More recently, construction of the freeway system during the 1950s and ’60s displaced nearly 250,000 people. Today, the 710 Freeway, which runs adjacent to the lower L.A. River, contributes to the poor air quality and heightened disease rates of nearby neighborhoods.
“Revitalizing the river south of downtown offers our southeast communities an opportunity to rebuild our connections, to the river and each other,” said Assembly Speaker Anthony Rendon (D-Lakewood), whose 63rd Assembly District includes South Gate, Bell and Long Beach.
“Southeast L.A. deserves parks and trails, education and cultural centers,” he added. “Equity comes when every community has access to the tools to make life better.”
The partners in Gehry’s firm who have been overseeing research on the river and preliminary project designs — alongside prominent landscape architect Laurie Olin, whose projects include the Getty Center in Los Angeles, and Mark Hanna, a water resources engineer at Geosyntec Consultants — say they aren’t ready to unveil any formal proposals.
Whether their plans become reality hinges on their ability to compromise.
The river master plan has no legal jurisdiction over land use, and no authority to implement its recommendations. Ultimate decisions about what happens along the lower river corridor will be made by the county and the 14 cities that border it, many of them impoverished, working-class enclaves where local politics is often a clamor of conflict and scandal.
Still, Carolina Hernandez, principal engineer for countypublic works, is optimistic. “I can see the platform parks happening within 10 years,” she said. “But it will depend on local decisions and availability of funding because they will cost hundreds of millions of dollars.”
Denise Diaz, 34, a South Gate city councilwoman and lifelong resident of the area, hopes to see the cultural center open in 2024. “A significant project like this,” she said, “could help transform our long-overlooked landscape into a prime location shared by thriving, walkable and healthy communities.”
Paul Adams, South Gate parks director, however, urged patience. “It is exciting to see the lower river communities finally getting the attention they deserve,” he said. “But at this early phase of the process, everyone needs to take a few grains of salt along with it.
“Even projects designed by architects of this stature tend to shrink fast,” he added, “in the face of the cold-hearted reality of political and budget considerations.”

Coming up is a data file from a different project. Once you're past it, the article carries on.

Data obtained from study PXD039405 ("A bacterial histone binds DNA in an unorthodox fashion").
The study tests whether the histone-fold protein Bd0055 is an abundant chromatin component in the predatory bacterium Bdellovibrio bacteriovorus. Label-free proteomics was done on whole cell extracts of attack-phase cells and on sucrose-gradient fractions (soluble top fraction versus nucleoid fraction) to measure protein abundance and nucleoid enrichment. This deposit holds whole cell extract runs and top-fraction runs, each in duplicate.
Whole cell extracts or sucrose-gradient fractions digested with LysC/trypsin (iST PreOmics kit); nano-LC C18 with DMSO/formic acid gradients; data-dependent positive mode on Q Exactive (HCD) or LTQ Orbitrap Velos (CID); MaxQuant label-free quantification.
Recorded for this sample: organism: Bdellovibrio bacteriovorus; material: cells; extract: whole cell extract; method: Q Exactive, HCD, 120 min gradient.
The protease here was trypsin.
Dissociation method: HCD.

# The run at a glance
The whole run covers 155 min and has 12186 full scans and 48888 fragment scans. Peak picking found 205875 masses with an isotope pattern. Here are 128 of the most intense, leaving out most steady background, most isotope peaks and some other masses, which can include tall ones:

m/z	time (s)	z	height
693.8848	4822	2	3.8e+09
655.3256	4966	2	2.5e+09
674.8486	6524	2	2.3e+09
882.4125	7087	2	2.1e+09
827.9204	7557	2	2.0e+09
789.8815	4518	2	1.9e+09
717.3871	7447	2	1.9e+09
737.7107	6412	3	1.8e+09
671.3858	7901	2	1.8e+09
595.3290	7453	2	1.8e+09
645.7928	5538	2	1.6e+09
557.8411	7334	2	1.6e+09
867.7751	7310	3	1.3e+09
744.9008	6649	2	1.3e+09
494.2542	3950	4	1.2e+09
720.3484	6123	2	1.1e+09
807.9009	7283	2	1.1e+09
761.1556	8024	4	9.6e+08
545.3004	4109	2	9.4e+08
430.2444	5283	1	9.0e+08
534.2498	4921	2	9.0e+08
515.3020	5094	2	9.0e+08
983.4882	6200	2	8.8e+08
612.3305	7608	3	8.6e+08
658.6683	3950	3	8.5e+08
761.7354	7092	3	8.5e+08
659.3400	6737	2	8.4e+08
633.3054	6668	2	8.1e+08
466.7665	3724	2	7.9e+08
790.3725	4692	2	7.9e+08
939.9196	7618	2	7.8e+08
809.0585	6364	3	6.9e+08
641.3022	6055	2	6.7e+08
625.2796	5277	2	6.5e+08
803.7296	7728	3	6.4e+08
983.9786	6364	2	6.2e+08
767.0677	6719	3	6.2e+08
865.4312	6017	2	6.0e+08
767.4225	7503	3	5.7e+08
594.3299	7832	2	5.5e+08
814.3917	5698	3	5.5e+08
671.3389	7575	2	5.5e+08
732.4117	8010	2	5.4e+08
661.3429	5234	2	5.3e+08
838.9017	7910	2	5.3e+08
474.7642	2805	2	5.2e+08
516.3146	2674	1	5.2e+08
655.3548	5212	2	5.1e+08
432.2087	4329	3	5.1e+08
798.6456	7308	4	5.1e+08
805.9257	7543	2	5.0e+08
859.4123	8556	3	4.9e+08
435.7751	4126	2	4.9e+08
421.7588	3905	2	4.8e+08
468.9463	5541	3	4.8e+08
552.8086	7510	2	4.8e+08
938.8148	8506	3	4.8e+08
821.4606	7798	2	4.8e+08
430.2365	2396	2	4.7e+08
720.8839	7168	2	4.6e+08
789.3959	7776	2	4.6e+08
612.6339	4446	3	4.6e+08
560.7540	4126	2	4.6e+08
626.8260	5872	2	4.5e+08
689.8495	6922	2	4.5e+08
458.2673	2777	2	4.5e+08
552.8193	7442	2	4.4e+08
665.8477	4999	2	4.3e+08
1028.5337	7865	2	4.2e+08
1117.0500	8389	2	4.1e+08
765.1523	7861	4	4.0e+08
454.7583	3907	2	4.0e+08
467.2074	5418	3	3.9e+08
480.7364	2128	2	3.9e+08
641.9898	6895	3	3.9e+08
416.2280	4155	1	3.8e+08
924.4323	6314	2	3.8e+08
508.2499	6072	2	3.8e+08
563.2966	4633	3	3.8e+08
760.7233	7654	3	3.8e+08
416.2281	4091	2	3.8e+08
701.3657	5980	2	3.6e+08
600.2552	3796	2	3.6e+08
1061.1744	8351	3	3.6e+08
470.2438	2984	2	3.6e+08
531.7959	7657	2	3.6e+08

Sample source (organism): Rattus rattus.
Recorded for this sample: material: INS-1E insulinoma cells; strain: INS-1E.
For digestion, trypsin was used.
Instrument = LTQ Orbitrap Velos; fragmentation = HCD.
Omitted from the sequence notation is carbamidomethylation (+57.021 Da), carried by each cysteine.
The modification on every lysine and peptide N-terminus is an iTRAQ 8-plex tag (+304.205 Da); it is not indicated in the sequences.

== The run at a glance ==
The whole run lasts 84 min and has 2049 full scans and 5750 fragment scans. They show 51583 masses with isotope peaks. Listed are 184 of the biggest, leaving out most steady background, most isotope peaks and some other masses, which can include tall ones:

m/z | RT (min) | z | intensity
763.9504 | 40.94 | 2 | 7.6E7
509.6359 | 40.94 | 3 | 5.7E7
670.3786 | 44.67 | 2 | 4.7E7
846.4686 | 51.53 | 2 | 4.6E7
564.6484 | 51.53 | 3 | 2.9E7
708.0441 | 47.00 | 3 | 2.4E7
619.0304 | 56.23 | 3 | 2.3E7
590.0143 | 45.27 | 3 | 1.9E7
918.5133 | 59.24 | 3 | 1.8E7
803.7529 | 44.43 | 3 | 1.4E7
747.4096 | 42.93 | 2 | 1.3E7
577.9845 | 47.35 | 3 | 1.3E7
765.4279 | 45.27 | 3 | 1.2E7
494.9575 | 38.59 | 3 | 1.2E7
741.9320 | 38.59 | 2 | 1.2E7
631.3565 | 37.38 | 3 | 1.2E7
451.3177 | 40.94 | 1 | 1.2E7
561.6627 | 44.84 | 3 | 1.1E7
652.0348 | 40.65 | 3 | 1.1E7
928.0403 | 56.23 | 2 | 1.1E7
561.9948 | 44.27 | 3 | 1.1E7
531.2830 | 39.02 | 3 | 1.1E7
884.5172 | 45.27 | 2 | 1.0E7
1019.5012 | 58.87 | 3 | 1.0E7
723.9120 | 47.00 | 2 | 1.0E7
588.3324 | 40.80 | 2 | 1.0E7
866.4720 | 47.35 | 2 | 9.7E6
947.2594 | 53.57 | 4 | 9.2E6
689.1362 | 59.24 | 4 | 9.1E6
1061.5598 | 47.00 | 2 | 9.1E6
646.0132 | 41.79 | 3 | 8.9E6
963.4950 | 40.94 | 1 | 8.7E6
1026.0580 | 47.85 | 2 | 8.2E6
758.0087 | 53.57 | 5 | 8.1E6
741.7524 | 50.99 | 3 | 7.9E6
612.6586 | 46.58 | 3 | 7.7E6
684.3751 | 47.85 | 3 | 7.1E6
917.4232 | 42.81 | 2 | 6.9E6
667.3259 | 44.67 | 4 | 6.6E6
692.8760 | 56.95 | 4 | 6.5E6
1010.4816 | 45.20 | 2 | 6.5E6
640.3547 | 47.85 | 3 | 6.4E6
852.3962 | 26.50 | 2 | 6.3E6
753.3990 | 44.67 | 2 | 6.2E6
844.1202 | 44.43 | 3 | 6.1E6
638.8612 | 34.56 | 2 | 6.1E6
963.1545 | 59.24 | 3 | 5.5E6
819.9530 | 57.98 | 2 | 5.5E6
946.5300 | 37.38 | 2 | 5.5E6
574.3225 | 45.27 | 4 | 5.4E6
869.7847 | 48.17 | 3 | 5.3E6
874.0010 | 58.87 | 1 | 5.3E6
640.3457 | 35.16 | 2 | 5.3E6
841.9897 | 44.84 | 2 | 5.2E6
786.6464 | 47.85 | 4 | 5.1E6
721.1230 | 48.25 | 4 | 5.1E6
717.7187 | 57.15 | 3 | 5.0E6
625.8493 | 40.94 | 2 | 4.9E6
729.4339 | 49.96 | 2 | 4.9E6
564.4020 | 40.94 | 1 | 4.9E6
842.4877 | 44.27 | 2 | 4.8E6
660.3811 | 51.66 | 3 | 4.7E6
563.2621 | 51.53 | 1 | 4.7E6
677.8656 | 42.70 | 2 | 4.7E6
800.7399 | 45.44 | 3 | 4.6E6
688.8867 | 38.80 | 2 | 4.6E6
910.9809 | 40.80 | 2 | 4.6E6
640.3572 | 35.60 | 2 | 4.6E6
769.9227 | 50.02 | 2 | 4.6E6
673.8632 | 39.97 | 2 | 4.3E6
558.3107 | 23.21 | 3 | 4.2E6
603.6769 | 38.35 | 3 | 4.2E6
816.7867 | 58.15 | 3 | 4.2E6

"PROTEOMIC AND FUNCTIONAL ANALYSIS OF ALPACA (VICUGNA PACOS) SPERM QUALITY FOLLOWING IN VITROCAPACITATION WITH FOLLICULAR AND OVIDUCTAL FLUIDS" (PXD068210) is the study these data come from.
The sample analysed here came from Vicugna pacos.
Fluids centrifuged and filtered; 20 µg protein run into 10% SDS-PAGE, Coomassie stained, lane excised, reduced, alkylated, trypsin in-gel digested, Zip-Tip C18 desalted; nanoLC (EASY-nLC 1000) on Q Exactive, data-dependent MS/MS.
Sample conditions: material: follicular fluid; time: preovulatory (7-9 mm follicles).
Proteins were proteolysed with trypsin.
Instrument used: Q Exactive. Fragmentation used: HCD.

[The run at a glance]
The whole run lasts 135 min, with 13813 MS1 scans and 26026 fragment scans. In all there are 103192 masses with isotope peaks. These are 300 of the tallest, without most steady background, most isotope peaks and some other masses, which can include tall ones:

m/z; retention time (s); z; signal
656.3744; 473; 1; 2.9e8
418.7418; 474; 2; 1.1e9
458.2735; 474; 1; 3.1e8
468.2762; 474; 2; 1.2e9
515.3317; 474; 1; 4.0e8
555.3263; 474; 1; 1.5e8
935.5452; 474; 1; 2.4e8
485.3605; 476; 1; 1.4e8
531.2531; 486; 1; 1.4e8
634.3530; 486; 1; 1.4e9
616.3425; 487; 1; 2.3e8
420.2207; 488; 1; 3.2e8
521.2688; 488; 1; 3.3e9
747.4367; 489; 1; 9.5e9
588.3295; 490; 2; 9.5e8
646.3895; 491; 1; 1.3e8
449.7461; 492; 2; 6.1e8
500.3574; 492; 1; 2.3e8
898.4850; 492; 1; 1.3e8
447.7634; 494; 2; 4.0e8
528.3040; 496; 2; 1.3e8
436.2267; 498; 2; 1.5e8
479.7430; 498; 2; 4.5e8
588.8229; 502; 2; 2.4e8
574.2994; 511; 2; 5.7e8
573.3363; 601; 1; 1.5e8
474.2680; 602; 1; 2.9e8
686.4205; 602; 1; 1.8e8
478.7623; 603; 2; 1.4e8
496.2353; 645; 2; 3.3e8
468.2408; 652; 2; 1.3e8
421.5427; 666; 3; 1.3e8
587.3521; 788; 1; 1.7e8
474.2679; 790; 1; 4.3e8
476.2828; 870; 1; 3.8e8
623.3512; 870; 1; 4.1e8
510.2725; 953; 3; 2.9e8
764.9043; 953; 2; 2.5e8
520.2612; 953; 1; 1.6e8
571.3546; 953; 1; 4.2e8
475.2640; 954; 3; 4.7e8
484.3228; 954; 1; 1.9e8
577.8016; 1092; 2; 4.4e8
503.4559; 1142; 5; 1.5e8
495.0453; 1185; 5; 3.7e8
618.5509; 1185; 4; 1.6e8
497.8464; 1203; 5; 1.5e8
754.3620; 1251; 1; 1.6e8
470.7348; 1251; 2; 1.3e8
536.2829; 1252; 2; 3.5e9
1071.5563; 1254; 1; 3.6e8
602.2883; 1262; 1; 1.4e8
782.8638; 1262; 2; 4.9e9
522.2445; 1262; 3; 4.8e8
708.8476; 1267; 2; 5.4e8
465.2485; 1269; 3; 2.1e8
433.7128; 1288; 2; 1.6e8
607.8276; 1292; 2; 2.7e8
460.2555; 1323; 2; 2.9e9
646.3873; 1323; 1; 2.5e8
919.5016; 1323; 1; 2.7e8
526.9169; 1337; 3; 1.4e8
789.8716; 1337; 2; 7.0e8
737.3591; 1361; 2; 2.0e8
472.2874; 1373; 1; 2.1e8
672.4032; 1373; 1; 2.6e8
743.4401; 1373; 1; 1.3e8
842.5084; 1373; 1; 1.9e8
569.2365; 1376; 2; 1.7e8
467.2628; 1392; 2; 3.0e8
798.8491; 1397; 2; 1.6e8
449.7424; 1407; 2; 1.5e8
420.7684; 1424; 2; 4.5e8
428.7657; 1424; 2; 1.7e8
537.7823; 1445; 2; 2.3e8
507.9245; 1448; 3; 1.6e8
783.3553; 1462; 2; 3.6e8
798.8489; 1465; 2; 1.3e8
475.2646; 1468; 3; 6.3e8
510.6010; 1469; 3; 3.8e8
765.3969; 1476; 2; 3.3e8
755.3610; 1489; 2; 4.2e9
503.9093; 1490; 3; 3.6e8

Whether the area in the vicinity of the confluence can survive as it is today — a gateway for new arrivals and a sea of low-rise industrial and commercial districts where 72% of all businesses are minority owned — is an open question in the minds of some community leaders. They fear that Gehry’s high-profile amenities will attract upscale developers, leading to displacement of thousands of people who now call it home.
Housing affordability is a key goal of the river master plan embraced by L.A. County Supervisor Hilda Solis, whose district includes struggling communities in the southeastern part of the county. For decades, these areas have been plagued by environmental affronts, including insensitive land use and pollution from freeways, railyards and industrial sites laden with toxic substances.
“The gatekeepers of these proposals will be the people who live among them,” she said. “We must make sure that they are culturally sensitive to the area, set aside land for senior citizens and keep housing stock affordable.”
There are signs that gentrification is already underway. In Maywood, which with 30,000 residents crowded into 1.13 square miles is the most densely populated city in California, typical home values surged about 10% over the last year to roughly $482,000, according to Zillow Real Estate Research. Zillow predicts they will rise more than 10% in the next year.
Community-based nonprofits, whose revenues shrank but whose expenses remained during the COVID-19 pandemic, are asking stakeholders to step up their support.
“Nonprofits play a huge role in sewing the fabric of a community,” said Miguel Luna, who serves on both the Statewide Watershed Partnership Program and the city of L.A.’s Pedestrian Advisory Committee. “We have to ensure that they have the ability to continue to do so in a robust and fair way — as opposed to cities and developers.”
Taking a less welcoming position, some environmentalists say that installing platform parks is about the worst thing you can do to the river and adjacent communities. Ever since Gehry listed them among the ambitious projects he wants to design in the autumn of his career, anger and fear have simmered.